The hymn-writer sees the Virgin Mary after the birth holding Christ in her arms, and thinks that she is like the Cherubim, who hold the throne of God.
“Like the Cherubim the Virgin makes a throne, carrying in her bosom God the Word made flesh.”
Another troparion extols the Virgin Mary for the birth of Christ the Saviour.
“Come, let us sing the praises of the Mother of the Saviour, who remained a Virgin after childbearing. Rejoice, living City of God the King, in which Christ dwelt and wrought salvation. With Gabriel we sing your praise, with the shepherds we give glory as we cry: Mother of God, intercede with Him Who was incarnate of you, that we may be saved.”
Iconographers portray the Virgin Mary, the Most Holy Mother of God, in two basic attitudes, expressing two theological teachings. Some depict the Virgin Mary half-lying and half-sitting, because they want to demonstrate the absence of labour pains and the fact that Christ is God. By showing the Mother of God in this position, they wish to oppose Nestorianism, which asserted that the All-Holy Virgin gave birth to Christ and not to God. Others portray Mary the Theotokos lying down as an expression of weariness after the birth. They do this to make the theological statement that the incarnation of God was real and not imaginary, and to oppose Docetism. In both cases the face of the Theotokos expresses the mystery, her regal majesty, her silence and respect for God Who became man. Her hands show that she is praying.
The Virgin Mary, the Most Holy Mother of God, lived through many mysteries at the birth of Christ. She heard the angels singing Christ’s praises. She saw the shepherds coming to worship the divine infant. “And they came with haste and found Mary and Joseph, and the Babe lying in a manger” (Luke 2:16).
As well as offering their veneration, the shepherds related everything that the Angel had told them. When they had seen Mary and Joseph, and the infant lying in the manger, “they made widely known the saying which was told them concerning this Child. And all those who heard it marvelled at those things which were told them by the shepherds.” Whereas other people marvelled, however, “Mary kept all these things [rēmata – literally: words] and pondered them in her heart” (Luke 2:17-19).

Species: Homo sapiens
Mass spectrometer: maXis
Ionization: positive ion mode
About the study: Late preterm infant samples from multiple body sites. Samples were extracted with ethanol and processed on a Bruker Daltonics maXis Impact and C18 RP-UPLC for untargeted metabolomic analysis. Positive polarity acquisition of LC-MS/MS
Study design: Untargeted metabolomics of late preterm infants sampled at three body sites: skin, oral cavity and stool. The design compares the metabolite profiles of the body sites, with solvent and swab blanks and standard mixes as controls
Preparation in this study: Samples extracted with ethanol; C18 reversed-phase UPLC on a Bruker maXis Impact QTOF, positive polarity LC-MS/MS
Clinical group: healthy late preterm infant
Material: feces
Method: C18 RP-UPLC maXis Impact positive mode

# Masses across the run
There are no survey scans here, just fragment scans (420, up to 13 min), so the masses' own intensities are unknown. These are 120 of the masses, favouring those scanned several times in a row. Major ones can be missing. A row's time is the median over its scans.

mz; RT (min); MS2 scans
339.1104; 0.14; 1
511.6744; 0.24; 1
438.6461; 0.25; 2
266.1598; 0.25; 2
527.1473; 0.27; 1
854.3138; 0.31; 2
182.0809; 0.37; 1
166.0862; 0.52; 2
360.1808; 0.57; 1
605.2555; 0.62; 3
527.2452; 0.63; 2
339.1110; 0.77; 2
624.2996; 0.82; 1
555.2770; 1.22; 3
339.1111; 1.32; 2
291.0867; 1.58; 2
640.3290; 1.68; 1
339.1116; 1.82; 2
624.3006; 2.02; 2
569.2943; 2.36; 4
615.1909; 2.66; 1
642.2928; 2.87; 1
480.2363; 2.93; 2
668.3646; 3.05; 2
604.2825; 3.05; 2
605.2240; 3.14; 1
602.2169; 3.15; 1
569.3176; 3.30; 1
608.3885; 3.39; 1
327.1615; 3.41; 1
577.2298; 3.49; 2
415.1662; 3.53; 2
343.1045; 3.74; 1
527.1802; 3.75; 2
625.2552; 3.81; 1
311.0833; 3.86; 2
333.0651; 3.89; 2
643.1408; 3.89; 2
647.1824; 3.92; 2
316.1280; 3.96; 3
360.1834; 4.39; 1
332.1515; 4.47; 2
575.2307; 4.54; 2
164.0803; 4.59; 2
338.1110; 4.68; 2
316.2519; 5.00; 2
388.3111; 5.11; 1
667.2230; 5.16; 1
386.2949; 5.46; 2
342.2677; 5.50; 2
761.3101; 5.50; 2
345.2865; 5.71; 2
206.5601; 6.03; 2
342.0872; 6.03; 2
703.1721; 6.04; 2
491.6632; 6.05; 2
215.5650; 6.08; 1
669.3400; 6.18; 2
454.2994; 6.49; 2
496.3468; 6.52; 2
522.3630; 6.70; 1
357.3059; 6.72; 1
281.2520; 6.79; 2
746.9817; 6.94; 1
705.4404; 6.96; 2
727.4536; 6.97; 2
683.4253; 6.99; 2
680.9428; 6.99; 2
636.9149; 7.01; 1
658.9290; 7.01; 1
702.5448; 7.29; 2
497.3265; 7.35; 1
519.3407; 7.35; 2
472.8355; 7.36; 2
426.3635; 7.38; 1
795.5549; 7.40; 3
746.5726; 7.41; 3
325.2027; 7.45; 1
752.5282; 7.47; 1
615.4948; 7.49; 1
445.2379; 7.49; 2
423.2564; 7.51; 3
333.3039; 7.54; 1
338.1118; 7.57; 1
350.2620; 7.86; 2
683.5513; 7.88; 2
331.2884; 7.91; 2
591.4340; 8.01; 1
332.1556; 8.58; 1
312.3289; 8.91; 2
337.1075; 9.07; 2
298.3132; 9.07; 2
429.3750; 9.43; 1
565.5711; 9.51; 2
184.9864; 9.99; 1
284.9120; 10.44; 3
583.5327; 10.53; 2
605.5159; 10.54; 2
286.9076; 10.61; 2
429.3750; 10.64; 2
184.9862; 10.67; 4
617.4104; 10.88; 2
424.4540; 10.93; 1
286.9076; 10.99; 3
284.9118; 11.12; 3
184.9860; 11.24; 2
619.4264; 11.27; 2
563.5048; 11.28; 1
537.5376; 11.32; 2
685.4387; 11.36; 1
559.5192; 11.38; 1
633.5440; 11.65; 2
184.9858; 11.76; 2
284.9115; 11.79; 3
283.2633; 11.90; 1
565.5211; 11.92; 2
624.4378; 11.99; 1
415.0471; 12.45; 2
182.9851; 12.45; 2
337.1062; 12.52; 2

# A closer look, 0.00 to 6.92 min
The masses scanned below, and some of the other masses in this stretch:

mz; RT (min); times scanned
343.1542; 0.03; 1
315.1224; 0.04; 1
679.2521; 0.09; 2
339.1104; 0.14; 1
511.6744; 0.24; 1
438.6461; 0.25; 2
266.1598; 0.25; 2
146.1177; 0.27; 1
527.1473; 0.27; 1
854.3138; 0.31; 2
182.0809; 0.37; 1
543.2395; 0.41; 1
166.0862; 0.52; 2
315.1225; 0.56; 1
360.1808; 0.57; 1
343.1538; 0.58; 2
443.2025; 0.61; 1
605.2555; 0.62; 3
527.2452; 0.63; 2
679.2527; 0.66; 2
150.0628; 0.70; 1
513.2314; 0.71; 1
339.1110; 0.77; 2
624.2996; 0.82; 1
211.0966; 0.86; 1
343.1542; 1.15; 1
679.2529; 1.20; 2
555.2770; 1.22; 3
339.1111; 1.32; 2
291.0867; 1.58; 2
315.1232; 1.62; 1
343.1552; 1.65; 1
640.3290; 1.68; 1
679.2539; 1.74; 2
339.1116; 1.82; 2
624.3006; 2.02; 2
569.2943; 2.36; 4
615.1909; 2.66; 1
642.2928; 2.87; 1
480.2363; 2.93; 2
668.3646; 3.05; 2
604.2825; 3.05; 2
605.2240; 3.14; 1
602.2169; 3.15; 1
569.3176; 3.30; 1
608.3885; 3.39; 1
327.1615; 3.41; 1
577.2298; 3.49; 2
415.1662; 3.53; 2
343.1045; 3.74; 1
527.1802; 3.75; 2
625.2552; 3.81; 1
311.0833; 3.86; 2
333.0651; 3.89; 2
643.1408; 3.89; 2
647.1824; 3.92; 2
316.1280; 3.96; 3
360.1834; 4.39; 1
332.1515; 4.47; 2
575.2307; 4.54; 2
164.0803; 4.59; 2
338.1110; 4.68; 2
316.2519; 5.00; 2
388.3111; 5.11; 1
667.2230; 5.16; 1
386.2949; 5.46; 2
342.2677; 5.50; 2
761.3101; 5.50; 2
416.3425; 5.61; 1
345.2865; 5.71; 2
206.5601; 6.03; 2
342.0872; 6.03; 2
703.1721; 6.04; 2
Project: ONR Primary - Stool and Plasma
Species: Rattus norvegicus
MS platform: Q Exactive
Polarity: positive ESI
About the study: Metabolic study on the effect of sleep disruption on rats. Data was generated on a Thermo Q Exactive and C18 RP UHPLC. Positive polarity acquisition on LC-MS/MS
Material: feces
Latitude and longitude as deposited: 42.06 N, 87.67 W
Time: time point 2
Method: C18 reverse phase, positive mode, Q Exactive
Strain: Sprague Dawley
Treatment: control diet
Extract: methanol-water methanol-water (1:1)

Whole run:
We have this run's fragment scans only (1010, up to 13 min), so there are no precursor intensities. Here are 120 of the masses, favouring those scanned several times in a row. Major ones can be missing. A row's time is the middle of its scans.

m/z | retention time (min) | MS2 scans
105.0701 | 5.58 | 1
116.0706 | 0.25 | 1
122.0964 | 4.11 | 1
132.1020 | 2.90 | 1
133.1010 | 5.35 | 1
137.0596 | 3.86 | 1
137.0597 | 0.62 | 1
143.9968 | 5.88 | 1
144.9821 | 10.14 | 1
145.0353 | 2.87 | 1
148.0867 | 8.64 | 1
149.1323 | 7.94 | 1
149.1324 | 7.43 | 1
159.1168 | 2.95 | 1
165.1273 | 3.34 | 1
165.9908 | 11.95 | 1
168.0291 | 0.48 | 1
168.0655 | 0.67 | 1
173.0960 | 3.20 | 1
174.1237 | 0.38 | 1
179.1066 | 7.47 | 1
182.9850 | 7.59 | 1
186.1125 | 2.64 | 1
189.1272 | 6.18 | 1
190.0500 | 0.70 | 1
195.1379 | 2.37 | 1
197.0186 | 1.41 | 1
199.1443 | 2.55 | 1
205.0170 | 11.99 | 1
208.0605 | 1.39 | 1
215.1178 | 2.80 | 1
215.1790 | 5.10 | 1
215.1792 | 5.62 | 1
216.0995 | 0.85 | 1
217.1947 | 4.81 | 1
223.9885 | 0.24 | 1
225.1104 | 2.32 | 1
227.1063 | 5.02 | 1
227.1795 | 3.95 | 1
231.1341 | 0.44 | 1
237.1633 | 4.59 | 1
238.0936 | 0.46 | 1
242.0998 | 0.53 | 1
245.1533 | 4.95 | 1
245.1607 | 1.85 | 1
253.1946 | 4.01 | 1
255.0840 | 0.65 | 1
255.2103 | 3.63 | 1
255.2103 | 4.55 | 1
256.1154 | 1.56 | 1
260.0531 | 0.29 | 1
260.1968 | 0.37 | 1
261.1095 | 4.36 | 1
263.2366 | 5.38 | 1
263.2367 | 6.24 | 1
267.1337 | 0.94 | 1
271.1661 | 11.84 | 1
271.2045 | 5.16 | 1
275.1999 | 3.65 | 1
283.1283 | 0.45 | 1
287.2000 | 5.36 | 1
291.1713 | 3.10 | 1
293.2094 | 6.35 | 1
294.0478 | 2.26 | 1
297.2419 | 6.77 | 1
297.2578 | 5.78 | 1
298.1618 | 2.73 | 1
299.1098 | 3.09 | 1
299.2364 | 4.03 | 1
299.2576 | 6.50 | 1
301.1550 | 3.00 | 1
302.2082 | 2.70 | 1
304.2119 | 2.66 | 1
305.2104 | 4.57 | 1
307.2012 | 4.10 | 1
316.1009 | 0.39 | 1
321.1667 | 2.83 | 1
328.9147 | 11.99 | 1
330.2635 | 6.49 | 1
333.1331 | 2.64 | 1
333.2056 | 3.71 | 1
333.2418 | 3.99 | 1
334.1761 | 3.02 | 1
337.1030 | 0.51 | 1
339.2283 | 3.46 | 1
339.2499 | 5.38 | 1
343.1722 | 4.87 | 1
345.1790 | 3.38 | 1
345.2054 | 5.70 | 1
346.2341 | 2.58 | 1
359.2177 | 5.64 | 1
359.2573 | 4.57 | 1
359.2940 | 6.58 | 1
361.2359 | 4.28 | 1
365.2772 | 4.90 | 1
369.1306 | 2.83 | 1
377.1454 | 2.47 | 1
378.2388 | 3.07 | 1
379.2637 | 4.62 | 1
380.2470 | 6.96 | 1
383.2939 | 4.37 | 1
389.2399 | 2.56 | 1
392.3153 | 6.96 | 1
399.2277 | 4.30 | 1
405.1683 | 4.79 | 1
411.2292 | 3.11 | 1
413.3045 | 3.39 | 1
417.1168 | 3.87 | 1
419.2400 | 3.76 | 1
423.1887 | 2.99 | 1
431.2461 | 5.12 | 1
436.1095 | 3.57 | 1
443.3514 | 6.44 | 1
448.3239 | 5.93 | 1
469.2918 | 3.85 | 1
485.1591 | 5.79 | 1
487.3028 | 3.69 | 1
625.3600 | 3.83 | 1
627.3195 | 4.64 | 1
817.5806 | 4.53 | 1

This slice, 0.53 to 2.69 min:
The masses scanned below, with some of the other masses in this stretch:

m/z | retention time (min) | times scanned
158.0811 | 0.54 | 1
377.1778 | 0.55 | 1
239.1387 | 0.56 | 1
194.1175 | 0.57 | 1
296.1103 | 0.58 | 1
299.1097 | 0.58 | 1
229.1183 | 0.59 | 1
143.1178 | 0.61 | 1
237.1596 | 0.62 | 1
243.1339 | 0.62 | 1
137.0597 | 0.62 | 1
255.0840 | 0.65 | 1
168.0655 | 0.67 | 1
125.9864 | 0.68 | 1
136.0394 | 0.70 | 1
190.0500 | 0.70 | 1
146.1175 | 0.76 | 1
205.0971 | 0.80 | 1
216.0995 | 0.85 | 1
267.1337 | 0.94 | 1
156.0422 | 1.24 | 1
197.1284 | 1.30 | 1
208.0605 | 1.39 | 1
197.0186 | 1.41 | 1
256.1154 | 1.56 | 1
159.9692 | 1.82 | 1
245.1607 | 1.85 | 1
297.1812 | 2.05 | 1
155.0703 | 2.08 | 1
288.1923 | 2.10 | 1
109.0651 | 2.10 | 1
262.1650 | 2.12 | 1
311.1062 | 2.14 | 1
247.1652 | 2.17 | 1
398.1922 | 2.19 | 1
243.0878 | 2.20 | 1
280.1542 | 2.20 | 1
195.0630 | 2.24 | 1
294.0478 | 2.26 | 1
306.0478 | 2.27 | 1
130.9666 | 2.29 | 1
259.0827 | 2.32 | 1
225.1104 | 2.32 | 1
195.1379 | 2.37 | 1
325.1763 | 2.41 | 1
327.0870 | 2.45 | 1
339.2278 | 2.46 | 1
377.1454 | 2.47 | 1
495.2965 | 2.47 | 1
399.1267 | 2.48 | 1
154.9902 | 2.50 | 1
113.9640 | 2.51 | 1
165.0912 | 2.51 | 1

St Theophylact, explaining what these rēmata ‘words’ were that the Theotokos kept and pondered in her heart, writes that some people think that the Most Holy Mother of God retained the words that the angel had spoken to her and everything that the shepherds had said, and “she compared them and found in all of them a consistent opinion that her Son was God.” However, St Theophylact believes that rēmata here means ‘things’ or ‘events’, because “once a thing has been said it becomes a word.”
Thus she did not keep in her heart the words of the angels and shepherds, nor did she compare them to find agreement that Christ is the Son of God, because she knew about His divinity, but she retained the events themselves, which proclaimed everything that she believed.
Mary the Mother of God was also present during the visit of the Magi, according to St Matthew the Evangelist. “And when they had come into the house, they saw the young Child with Mary His mother, and fell down and worshipped Him. And when they had opened their treasures, they presented gifts to Him: gold, frankincense, and myrrh” (Matt. 2:11).
St John Chrysostom remarks that the Magi did not worship and offer gifts because “the Virgin was notable”, nor because the house was “distinguished”, nor on account of anything else that they saw that was capable of surprising or attracting them, but on account of Christ Who was God.
At the Birth of Christ, Mary the Theotokos found herself at the epicentre of global history, at the event of the incarnation of the Son and Word of God, and she stood in silence, praying and glorifying God, as the Queen of heaven who had given birth to Christ the King.
extract from the book THE FEASTS OF THE MOTHER OF GOD
The icon is from the iconostasis of the main church of our Monastery.